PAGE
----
In CAP this year, we’ve been brainstorming about public outreach activities. We’ve been focusing on activities for kids – who sometimes need a little extra help engaging with archaeological materials. This is my first year as a graduate student at MSU, and my first year …
As we near the end of the semester, I want to reflect on one of my favorite experiences of fall 2022: the Midwest Historical Archaeology Conference! This year’s conference was organized by: Dr. Michael S. Nassaney, Professor Emeritus of Western Michigan University; our own Director …
While cataloguing artifacts from Service Road, we stumbled across an intriguing piece of a milk glass jar featuring an applied color label with bright red and blue hues. I say it was intriguing because many of the artifacts we have left from Service Road are unlabeled or small fragments, providing few clues beyond their shape of what they once held or were used for. So it was no surprise that the faint etchings of letters and color on this container drew my eye – however, my intrigue quickly turned into bewilderment when I couldn’t for the life of me figure out what those letters said!
The mix of fading and unique font produced the perfect storm, which wasn’t helped by the fact that the bottle was missing most of its bottom, with only “DE / .A.” still visible. While this did clue us in that this bottle was “MADE IN U.S.A.”, if a maker’s mark existed, it was lost along with the whole back side of the jar. So we knew the letters were the key to solve this puzzle!
After some debate with another CAP fellow on whether the last two letters were a “ZA” or were not letters but “2A,” and the use of some eye drops to see if that would help clear up my vision, we decided it was time to try another strategy. First, we tried using the UV light method that Aubree, another CAP fellow, introduced in her blog last year – however, while we have seen great results on other artifacts, it wasn’t able to do the trick for us with this particular label. So we moved on to Plan B: holding up a good ole iPhone flashlight behind the label to provide some back light. And it worked!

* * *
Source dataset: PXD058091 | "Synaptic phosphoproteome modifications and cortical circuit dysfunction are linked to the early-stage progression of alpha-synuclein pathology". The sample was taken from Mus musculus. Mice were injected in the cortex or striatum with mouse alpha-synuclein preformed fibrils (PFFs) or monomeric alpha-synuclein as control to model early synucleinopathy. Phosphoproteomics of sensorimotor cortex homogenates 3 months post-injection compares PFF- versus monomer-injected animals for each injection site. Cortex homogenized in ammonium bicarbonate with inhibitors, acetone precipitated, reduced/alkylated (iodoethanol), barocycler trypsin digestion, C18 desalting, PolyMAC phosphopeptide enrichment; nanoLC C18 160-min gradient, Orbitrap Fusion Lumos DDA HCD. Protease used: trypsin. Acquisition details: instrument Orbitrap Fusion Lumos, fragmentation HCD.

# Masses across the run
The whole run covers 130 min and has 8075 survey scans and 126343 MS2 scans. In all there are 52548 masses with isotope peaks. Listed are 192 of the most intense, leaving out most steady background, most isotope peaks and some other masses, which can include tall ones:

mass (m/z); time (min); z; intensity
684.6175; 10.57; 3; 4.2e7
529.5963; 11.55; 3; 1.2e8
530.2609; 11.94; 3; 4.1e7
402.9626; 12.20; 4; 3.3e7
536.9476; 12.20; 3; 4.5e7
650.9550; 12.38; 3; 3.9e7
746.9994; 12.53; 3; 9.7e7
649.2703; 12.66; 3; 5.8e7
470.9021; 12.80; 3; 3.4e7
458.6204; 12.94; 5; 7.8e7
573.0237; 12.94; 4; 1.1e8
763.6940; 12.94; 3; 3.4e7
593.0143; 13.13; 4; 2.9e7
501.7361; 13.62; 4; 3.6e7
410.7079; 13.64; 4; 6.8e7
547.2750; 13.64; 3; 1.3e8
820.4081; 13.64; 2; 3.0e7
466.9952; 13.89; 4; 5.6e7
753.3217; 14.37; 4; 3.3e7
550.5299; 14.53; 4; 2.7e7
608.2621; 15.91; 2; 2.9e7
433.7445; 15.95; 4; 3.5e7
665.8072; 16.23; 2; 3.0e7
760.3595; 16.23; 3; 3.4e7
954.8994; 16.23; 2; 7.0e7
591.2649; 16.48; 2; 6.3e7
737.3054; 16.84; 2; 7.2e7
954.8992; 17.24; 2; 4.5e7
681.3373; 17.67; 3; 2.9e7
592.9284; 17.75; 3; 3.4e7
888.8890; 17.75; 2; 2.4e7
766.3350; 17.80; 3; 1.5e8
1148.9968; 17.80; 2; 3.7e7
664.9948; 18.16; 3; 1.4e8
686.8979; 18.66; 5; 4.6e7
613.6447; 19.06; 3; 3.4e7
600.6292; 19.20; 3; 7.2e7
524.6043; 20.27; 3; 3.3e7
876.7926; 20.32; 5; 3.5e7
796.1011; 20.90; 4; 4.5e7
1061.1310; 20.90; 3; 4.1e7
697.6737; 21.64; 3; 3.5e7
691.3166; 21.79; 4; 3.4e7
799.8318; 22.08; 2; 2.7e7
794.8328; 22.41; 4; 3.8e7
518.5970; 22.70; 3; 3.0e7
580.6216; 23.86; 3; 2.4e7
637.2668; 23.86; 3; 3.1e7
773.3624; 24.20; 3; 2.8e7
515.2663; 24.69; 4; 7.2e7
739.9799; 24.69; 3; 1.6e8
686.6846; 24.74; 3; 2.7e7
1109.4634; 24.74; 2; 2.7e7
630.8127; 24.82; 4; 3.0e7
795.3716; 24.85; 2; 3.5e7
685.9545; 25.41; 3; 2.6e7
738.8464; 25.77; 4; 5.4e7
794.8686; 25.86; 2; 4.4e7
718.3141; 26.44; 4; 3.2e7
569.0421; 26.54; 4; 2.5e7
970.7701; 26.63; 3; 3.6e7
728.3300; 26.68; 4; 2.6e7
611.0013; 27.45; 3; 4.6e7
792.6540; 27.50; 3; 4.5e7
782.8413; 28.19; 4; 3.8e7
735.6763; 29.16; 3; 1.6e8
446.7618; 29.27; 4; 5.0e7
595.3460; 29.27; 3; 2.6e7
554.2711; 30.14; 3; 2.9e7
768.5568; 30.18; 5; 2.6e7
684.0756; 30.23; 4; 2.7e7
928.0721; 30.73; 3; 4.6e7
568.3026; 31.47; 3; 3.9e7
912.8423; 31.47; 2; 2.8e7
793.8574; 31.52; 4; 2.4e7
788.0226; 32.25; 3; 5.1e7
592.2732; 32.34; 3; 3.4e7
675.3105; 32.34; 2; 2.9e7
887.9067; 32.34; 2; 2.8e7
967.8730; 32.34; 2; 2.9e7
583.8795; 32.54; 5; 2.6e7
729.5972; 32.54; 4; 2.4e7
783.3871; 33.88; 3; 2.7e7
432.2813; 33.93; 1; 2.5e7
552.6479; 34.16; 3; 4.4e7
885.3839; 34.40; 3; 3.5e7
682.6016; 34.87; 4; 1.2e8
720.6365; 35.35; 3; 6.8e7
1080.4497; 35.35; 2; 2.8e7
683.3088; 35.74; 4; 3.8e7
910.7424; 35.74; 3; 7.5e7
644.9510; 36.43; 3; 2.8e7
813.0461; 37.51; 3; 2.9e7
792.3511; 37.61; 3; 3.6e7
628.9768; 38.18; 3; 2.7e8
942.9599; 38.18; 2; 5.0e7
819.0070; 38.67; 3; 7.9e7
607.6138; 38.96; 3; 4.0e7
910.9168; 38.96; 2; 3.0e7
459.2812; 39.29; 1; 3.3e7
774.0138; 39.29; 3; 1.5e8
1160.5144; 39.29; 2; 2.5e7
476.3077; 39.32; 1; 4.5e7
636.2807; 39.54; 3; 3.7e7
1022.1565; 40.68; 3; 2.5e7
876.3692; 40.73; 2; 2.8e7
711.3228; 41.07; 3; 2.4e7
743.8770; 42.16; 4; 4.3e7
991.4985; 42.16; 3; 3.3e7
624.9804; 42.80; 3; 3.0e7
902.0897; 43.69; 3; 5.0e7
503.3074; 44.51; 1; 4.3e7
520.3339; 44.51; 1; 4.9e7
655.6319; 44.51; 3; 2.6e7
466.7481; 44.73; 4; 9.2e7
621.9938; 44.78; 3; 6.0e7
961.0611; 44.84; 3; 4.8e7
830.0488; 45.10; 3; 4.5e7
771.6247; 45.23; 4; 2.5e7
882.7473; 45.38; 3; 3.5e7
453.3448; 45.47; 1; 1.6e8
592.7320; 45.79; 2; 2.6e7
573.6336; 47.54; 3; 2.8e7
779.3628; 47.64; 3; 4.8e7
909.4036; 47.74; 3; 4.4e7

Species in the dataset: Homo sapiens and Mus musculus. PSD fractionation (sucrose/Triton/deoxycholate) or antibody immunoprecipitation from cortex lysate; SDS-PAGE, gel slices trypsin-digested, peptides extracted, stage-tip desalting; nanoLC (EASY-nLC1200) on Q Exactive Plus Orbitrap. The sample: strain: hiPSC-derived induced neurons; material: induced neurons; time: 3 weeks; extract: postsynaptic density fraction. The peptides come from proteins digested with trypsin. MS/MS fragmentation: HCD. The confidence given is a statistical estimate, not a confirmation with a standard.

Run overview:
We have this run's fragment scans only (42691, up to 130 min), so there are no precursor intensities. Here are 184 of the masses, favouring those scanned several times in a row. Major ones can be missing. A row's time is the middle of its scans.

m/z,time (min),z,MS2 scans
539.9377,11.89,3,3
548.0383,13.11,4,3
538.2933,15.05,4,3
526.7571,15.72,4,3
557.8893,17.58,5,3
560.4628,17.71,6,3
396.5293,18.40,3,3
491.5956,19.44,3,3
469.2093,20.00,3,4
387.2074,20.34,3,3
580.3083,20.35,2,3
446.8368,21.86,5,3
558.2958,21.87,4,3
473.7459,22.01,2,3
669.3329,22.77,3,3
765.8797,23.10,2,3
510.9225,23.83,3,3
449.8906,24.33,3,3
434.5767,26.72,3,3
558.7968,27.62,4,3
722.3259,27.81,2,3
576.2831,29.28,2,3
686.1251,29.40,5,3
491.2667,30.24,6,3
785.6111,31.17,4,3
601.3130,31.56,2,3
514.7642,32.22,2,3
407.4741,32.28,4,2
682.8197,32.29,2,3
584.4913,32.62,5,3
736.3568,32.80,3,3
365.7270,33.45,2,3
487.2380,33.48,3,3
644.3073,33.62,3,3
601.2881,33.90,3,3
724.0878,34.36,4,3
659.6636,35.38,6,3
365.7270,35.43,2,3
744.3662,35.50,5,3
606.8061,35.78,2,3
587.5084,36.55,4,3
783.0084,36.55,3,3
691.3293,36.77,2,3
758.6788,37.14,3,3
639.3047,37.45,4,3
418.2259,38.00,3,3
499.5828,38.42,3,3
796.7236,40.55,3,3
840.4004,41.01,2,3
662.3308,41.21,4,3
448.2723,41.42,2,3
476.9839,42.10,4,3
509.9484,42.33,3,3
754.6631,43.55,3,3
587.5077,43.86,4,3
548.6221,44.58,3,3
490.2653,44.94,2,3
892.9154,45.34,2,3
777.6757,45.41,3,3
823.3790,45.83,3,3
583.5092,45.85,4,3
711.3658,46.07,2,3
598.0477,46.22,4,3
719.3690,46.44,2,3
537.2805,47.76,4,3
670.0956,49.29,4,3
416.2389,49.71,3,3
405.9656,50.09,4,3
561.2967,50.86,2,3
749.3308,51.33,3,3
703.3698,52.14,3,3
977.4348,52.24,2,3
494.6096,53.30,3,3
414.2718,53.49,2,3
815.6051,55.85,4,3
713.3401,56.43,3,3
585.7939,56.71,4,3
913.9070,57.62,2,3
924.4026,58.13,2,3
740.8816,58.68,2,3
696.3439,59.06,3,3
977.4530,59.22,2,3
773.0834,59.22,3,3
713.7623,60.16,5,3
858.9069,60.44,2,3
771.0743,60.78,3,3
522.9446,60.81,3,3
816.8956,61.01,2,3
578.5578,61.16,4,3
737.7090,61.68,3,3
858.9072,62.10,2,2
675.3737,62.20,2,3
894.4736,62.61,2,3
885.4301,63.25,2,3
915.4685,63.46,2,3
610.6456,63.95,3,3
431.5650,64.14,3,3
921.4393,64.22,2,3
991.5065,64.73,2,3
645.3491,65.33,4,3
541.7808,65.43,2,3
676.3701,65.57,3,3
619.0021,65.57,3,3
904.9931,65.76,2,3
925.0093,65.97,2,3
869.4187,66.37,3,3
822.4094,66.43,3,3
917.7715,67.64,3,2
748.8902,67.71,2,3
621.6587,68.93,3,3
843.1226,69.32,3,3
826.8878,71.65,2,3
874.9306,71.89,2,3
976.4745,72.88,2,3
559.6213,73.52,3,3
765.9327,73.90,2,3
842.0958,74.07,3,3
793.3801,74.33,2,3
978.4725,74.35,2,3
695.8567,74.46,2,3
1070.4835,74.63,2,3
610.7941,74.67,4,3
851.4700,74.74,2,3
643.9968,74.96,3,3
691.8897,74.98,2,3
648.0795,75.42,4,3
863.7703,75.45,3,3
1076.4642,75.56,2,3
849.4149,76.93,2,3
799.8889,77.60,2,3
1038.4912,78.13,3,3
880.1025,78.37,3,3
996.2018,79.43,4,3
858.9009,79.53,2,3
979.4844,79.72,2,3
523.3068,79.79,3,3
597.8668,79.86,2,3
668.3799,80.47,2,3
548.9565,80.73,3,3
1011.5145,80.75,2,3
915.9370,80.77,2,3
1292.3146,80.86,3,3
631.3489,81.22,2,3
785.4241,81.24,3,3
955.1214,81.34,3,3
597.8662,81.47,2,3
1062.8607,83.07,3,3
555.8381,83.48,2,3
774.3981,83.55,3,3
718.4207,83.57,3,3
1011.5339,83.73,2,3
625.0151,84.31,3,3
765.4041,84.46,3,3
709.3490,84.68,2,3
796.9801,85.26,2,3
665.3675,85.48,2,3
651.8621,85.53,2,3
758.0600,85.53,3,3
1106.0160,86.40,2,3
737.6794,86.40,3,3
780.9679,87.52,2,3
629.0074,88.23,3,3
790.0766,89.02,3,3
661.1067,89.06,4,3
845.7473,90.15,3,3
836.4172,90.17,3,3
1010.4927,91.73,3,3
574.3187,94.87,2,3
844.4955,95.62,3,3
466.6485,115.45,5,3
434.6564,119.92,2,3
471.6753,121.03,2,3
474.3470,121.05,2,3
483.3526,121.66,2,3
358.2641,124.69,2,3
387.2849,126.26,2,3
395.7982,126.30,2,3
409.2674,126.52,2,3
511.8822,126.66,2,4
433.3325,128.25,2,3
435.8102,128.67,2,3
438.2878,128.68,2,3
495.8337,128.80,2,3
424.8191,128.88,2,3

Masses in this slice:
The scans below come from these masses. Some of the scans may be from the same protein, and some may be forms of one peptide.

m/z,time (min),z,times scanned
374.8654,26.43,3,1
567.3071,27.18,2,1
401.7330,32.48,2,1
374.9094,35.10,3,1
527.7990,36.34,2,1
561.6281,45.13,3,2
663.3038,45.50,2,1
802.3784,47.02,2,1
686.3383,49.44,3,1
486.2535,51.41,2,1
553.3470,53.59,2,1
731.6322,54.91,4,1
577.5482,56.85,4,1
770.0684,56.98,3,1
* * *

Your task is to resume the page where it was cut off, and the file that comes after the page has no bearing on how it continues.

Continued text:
We could now make out what we thought was an “R U T M Z A.” Although Plan C, or a quick google search, helped us realize we were a little off, as google suggested that what we were really looking for was in fact “NUTMEG” – and it was right! (And maybe a bit too smart for its own good!) And with that, our now our artifact is no longer a mystery, but one of a set of Dutch stylized spice jars, often purchased by collectors today.
To complement our struggles reading the label, our archival research similarly led us down a few rabbit holes, as these jars have been attributed to a few different companies, including McKee Tipp City and Hazel Atlas. However, after matching our artifact to a picture of a spice jar for sale online with its brand label still in place, we realized that they were likely made as part of Frank’s Dove Brand, by the Frank Tea and Spice Company, which produced spices, food extracts, food colorings, apple butter, sauces, olive oil, and olives – quite the array of goods! Originally started in 1896 by three brothers in Cincinnati, Ohio, who aimed to replace the purchase of bulk goods with smaller, self-sized products, you might be more familiar with their Frank’s® RedHot® buffalo sauce, a popular product still in stores today!
As for our artifact, and the production of nutmeg jars of the Dutch style, the trademark logo dates between 1938 and 1996. Although a big range, this overlaps with other dates we’ve found of other Service Road artifacts and gives us some insight into ingredients used for cooking – we can only imagine some of the nutmeg recipes used by the person who threw away this jar!